Even though the idea of bargaining offered a wonderful story to tell, I would still be stuck with a remote control I had no need for! I said no again and made my way to turn. They grabbed my arm again, and said that if I wasn’t interested in a remote control, they had many other fine and lovely things to sell. I agreed with them that everything was fine and lovely, but I had to be on my way. Another sad face was gifted to me. I stood my ground and wagged my finger at them and continued forward. This went on for most of the sections.

This dramatically changed though when I got to the last section, the section that actually had things I was interested in buying. For the moment that I offered a price, the shop keeper would run off and find some mythical person to make sure the price I was offering was acceptable. This was most entertaining. I was well sold though, for I walked away with a children’s book, of a native tale, a fantastic handmade scarf, a small painting, some coconut juice, as well as some fried noodles to eat. I had only spent 40$, the book was the most expensive though. 15$!!! It was a beautiful little book, with an equally beautiful story, I was obligated, the artist’s wife sold it to me, I could not resist. Well mom, that is my Otavalo tale of adventure and shopping. I will keep you posted about my next adventure while in Ecuador. Chao!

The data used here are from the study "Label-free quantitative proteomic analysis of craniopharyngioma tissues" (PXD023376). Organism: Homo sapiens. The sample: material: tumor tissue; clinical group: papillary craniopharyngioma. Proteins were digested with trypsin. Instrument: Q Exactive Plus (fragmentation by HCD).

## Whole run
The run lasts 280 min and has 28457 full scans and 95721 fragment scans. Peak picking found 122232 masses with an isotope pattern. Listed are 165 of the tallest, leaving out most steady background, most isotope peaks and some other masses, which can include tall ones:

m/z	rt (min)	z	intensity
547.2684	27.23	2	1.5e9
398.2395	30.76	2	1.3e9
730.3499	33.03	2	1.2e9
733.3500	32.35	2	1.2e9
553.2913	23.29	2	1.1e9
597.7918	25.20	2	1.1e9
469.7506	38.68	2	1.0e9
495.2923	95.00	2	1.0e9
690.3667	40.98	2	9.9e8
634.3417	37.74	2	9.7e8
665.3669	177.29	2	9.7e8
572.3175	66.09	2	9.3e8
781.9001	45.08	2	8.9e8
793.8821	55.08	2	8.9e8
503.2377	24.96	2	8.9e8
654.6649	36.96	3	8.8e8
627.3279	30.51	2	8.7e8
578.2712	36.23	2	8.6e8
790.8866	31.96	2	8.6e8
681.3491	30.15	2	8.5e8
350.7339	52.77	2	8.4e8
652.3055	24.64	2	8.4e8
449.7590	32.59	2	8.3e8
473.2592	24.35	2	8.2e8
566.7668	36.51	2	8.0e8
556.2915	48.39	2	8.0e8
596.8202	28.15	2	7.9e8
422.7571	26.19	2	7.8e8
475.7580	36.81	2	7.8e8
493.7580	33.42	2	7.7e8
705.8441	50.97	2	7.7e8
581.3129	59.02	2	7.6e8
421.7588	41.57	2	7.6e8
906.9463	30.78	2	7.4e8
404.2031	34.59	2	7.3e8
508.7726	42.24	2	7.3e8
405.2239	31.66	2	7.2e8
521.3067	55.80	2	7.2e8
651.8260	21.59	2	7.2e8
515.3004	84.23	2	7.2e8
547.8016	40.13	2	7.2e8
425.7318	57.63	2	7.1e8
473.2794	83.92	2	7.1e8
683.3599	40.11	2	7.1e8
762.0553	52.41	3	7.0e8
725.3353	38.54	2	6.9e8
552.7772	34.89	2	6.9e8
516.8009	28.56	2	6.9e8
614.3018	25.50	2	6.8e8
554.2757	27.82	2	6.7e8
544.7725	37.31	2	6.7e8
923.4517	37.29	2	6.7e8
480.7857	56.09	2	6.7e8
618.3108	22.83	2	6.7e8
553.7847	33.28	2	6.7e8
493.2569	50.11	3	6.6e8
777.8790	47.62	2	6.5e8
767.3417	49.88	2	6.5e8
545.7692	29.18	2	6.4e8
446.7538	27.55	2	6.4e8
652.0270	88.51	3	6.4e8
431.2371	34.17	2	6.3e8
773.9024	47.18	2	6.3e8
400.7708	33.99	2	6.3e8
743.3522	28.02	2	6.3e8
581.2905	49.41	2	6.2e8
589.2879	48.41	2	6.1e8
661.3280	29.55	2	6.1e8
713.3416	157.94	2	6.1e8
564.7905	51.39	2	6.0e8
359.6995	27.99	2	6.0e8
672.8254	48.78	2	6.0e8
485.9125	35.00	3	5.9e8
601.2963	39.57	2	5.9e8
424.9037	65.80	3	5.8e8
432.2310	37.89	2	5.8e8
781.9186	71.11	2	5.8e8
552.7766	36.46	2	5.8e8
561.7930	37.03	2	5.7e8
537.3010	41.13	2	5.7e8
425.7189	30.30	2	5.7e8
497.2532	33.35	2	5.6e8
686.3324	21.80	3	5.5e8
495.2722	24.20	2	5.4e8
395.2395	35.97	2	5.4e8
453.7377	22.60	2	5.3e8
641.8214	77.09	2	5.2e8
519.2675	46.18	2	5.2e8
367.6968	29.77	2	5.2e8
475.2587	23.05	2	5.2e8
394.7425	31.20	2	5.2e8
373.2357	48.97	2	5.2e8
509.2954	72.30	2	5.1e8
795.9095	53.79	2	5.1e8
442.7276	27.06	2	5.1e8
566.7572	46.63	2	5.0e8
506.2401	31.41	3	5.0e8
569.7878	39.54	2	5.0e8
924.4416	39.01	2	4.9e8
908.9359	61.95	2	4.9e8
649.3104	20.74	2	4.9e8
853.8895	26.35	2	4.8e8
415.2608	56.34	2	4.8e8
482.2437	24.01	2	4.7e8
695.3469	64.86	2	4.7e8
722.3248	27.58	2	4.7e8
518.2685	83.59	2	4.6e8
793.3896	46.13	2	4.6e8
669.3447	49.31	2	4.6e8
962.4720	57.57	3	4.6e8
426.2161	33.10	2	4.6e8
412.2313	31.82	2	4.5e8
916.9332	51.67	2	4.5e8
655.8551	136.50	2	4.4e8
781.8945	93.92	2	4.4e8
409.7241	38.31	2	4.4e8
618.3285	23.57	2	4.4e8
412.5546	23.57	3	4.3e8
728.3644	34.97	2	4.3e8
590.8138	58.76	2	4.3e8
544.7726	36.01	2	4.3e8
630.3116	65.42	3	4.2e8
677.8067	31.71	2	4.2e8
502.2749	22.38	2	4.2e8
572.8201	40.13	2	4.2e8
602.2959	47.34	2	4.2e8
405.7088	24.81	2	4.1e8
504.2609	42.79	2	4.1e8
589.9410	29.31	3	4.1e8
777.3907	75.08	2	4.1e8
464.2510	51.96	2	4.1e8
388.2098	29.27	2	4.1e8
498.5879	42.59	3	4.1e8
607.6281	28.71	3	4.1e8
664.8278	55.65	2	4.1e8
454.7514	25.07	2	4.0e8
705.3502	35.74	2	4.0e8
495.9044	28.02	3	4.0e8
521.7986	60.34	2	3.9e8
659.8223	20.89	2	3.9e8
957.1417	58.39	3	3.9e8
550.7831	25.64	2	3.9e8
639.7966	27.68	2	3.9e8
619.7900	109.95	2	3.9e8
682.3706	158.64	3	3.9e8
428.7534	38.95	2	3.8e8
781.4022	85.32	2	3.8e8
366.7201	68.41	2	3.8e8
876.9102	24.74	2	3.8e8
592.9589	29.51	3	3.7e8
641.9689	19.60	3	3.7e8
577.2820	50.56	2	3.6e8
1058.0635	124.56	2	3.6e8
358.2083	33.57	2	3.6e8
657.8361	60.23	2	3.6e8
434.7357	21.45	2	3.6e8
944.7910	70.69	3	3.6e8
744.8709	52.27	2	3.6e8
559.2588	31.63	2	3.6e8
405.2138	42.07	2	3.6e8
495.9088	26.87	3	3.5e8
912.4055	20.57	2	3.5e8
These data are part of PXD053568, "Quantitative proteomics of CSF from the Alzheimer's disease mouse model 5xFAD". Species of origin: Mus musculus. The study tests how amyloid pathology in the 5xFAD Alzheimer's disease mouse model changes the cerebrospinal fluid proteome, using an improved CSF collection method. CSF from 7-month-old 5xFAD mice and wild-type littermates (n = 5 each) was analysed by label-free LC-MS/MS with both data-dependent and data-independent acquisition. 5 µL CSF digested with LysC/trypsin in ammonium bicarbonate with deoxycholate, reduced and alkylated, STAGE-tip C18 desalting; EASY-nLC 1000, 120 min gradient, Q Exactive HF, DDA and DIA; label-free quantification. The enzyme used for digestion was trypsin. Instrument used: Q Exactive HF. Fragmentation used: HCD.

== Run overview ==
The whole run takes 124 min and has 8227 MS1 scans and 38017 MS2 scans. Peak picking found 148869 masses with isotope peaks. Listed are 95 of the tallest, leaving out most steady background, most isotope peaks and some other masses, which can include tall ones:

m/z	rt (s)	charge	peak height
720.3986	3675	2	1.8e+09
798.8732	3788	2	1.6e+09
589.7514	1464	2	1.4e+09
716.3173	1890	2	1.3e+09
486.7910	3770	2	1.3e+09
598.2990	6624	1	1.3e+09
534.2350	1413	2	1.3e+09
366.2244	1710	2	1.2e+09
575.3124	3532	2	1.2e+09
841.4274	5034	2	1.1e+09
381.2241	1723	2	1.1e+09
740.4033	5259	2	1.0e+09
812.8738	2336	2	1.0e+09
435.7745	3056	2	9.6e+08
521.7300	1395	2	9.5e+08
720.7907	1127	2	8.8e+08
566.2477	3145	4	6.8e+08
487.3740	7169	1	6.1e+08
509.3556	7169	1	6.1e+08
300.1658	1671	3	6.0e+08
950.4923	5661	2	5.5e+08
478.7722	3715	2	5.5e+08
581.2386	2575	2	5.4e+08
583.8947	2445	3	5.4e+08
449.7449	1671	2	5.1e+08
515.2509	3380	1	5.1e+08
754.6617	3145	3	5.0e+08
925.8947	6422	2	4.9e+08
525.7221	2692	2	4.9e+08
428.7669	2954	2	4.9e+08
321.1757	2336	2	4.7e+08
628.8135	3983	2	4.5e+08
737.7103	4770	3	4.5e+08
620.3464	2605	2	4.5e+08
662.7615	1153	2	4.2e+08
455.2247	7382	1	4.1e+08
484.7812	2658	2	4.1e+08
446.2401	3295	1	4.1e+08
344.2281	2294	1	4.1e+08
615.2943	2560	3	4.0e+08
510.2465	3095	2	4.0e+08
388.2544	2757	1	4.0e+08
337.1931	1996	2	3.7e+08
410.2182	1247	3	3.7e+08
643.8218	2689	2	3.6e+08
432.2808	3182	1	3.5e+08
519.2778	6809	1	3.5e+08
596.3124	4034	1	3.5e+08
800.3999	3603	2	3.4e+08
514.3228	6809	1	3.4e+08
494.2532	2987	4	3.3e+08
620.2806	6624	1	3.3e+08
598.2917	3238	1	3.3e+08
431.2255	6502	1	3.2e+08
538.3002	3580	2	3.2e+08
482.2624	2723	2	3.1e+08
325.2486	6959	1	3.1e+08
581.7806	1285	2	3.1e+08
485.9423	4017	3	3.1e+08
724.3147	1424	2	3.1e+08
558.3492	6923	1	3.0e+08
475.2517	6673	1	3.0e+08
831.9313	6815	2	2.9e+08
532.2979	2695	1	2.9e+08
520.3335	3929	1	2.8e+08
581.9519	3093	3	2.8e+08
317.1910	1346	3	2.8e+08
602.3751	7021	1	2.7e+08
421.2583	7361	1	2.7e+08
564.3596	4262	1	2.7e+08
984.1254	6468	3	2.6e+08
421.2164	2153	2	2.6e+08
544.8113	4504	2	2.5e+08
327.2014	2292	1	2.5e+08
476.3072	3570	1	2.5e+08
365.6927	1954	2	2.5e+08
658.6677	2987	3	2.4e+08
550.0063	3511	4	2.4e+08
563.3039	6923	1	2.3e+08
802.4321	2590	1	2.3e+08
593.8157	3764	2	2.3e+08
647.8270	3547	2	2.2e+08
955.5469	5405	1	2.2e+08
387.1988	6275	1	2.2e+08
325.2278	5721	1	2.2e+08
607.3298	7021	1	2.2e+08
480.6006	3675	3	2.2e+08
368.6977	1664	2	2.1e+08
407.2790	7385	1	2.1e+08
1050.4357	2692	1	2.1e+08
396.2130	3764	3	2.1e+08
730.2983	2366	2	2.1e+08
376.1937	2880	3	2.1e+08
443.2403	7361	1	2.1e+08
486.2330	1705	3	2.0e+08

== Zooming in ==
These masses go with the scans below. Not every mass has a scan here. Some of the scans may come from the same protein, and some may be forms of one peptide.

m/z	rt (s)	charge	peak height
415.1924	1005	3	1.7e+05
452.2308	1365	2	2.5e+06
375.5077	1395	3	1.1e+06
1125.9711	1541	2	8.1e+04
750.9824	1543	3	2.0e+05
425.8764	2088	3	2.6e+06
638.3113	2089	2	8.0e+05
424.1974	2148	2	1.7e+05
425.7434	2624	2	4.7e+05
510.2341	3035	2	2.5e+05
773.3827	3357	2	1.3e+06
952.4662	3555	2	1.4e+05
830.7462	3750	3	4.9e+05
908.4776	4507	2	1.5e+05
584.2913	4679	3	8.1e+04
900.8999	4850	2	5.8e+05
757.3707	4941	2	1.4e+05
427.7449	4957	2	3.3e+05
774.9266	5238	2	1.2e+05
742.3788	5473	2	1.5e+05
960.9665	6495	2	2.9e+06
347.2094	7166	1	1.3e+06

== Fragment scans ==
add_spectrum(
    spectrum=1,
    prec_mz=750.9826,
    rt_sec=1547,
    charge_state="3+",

Yours sincerely,

Rachelle

Dear Daughter: